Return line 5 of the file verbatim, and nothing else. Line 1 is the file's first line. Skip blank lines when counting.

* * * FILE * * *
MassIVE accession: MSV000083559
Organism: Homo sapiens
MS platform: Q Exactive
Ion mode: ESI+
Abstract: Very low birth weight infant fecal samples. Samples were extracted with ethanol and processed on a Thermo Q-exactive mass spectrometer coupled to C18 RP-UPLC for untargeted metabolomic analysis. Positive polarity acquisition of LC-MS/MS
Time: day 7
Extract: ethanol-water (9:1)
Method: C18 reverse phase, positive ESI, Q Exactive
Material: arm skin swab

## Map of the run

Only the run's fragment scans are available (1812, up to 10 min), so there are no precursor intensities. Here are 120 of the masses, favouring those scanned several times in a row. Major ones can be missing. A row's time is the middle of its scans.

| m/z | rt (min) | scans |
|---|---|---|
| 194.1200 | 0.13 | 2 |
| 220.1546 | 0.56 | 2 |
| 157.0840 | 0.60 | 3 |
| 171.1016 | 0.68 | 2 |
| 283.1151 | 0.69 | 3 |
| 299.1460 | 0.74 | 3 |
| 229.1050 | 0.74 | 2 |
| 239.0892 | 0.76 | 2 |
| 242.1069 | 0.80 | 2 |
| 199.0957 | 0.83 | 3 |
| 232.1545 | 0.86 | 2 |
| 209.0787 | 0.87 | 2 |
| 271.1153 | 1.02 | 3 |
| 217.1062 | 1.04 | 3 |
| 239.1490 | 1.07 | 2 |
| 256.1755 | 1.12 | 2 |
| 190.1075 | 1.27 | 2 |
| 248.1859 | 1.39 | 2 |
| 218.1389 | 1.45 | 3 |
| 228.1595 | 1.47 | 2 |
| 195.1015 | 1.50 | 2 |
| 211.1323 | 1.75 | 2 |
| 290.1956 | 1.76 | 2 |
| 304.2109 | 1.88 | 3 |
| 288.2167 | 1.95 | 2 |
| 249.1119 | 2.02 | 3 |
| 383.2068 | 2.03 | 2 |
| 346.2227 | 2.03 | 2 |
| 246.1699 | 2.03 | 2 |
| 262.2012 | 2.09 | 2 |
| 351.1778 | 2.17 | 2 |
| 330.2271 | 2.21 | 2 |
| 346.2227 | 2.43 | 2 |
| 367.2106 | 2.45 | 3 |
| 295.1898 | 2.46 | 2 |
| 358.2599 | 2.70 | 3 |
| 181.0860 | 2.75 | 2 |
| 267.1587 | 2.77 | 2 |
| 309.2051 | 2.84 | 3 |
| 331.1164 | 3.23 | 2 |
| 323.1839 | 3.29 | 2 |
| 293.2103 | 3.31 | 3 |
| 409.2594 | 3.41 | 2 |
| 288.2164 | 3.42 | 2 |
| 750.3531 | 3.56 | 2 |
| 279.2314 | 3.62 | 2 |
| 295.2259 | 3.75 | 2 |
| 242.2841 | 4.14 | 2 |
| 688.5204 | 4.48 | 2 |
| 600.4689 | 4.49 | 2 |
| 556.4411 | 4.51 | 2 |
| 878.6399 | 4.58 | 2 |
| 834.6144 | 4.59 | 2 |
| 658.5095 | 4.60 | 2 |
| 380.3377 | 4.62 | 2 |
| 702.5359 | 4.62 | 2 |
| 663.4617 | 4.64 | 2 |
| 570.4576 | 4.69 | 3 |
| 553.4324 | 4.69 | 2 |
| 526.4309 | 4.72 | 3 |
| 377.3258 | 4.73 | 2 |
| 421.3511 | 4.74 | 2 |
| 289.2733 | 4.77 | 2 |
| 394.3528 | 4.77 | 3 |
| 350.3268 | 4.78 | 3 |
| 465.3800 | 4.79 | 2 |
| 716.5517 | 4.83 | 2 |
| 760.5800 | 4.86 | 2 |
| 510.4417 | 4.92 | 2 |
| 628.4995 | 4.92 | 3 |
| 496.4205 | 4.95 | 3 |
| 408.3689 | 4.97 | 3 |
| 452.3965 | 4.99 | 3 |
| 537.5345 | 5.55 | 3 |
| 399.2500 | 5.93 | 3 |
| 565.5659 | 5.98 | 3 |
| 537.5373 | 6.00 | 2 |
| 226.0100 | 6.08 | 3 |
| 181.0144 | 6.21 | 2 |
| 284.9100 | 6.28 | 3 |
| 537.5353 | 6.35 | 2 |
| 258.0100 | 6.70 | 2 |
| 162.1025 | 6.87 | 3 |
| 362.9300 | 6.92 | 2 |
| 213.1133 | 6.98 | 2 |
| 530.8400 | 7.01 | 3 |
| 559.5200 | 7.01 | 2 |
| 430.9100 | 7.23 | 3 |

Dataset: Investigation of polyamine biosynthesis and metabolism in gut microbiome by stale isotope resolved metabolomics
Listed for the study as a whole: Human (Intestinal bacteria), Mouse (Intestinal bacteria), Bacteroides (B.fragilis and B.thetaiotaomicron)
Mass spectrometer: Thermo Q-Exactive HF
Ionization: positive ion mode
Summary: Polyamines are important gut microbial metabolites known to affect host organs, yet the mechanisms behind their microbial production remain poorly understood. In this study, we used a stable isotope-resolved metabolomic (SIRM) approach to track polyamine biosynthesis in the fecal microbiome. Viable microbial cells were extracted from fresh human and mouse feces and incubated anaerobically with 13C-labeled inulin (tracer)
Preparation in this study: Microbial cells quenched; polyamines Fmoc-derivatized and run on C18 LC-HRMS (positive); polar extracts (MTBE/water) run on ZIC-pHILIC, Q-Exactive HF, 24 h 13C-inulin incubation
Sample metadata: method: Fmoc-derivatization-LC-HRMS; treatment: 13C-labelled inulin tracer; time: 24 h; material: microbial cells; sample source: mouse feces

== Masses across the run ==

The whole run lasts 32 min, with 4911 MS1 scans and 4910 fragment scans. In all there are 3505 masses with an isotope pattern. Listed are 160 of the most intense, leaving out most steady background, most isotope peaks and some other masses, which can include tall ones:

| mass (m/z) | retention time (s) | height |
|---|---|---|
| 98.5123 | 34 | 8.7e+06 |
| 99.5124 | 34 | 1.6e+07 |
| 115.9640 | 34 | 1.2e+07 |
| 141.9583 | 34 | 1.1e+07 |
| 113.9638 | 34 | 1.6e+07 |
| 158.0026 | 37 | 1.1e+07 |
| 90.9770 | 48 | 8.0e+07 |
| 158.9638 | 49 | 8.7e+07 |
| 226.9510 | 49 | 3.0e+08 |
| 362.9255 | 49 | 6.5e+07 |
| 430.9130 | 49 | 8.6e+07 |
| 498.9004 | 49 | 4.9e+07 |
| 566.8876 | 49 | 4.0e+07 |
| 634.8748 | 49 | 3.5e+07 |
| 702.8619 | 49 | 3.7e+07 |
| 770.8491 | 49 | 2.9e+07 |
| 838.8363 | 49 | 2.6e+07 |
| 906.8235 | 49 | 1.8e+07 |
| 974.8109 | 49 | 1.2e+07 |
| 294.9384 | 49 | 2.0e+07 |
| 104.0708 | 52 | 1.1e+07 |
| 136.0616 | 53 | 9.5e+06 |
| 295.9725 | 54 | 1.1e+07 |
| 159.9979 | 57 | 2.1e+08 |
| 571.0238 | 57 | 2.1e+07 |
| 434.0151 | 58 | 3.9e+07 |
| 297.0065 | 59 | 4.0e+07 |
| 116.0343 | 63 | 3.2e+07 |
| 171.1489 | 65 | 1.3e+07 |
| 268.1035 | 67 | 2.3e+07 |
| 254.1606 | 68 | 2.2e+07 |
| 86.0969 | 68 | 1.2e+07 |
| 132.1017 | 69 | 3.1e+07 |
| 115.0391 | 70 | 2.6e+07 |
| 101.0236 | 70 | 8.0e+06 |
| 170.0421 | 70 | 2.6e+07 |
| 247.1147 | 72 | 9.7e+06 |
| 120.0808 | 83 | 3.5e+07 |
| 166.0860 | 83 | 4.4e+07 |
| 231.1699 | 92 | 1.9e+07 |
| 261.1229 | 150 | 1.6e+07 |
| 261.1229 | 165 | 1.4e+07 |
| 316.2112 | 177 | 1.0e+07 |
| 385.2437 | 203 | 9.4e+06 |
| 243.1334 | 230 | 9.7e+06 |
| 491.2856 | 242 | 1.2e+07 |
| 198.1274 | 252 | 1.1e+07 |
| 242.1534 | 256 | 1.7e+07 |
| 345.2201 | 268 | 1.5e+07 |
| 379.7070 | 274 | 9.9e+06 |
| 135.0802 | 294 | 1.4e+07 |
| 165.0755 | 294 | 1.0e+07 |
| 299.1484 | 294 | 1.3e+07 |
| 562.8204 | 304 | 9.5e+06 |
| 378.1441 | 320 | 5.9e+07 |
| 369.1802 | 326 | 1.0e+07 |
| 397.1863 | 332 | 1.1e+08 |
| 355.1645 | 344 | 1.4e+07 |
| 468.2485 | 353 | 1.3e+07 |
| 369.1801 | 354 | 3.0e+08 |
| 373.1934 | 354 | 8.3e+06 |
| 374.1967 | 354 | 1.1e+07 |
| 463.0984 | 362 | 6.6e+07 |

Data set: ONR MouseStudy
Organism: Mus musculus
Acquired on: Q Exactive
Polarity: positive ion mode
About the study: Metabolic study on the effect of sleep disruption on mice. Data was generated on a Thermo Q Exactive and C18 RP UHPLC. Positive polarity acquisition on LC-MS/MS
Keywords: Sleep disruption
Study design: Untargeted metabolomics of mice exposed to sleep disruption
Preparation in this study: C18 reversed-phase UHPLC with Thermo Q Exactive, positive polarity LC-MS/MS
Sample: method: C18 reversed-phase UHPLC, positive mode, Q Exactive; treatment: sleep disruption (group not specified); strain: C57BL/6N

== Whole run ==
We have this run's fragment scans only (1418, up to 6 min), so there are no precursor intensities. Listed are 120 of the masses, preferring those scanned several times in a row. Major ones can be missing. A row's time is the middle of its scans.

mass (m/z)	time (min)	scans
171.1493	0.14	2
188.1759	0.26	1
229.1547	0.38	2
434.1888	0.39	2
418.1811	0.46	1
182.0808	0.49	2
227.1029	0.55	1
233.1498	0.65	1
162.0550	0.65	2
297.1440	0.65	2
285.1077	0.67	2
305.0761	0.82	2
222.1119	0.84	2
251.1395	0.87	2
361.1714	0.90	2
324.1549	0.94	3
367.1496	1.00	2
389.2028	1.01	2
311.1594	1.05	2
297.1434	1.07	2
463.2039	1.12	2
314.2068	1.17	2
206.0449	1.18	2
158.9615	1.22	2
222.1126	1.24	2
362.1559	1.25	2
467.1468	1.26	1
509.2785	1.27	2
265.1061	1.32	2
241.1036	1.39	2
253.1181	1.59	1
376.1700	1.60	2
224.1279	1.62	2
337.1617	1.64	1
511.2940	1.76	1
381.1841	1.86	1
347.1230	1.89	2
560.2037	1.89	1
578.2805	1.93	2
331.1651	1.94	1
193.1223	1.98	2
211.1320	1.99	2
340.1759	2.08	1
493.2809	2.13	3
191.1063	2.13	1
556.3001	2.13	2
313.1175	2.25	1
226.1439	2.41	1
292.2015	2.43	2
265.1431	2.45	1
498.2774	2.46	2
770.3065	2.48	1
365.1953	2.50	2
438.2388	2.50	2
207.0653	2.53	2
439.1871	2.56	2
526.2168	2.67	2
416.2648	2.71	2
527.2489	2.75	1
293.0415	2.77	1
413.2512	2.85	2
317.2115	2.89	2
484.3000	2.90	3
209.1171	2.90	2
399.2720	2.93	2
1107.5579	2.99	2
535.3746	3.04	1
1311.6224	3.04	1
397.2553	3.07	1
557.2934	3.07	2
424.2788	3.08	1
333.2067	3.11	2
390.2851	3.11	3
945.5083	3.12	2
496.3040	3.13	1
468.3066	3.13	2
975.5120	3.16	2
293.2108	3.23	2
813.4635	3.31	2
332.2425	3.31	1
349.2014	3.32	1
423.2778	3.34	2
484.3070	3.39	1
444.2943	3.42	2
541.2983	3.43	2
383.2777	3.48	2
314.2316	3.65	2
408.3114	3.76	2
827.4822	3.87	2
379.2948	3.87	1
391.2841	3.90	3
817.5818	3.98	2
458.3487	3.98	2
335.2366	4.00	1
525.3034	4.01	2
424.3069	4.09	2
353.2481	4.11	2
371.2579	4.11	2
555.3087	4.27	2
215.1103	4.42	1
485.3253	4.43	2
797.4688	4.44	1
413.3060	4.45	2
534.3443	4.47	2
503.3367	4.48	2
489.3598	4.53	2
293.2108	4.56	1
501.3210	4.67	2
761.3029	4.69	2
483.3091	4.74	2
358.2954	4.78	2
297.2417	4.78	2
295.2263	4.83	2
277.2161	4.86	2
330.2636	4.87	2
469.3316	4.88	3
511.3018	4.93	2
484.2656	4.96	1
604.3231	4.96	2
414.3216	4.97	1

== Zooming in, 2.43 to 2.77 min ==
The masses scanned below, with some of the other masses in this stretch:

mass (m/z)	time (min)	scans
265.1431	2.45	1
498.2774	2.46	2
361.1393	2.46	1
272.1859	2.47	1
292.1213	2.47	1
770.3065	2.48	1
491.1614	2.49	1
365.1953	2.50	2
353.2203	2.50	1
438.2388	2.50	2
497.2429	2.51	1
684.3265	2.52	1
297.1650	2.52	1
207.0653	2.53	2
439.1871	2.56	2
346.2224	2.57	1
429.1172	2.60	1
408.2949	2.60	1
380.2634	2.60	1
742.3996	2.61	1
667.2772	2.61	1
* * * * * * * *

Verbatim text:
Abstract: Very low birth weight infant fecal samples. Samples were extracted with ethanol and processed on a Thermo Q-exactive mass spectrometer coupled to C18 RP-UPLC for untargeted metabolomic analysis. Positive polarity acquisition of LC-MS/MS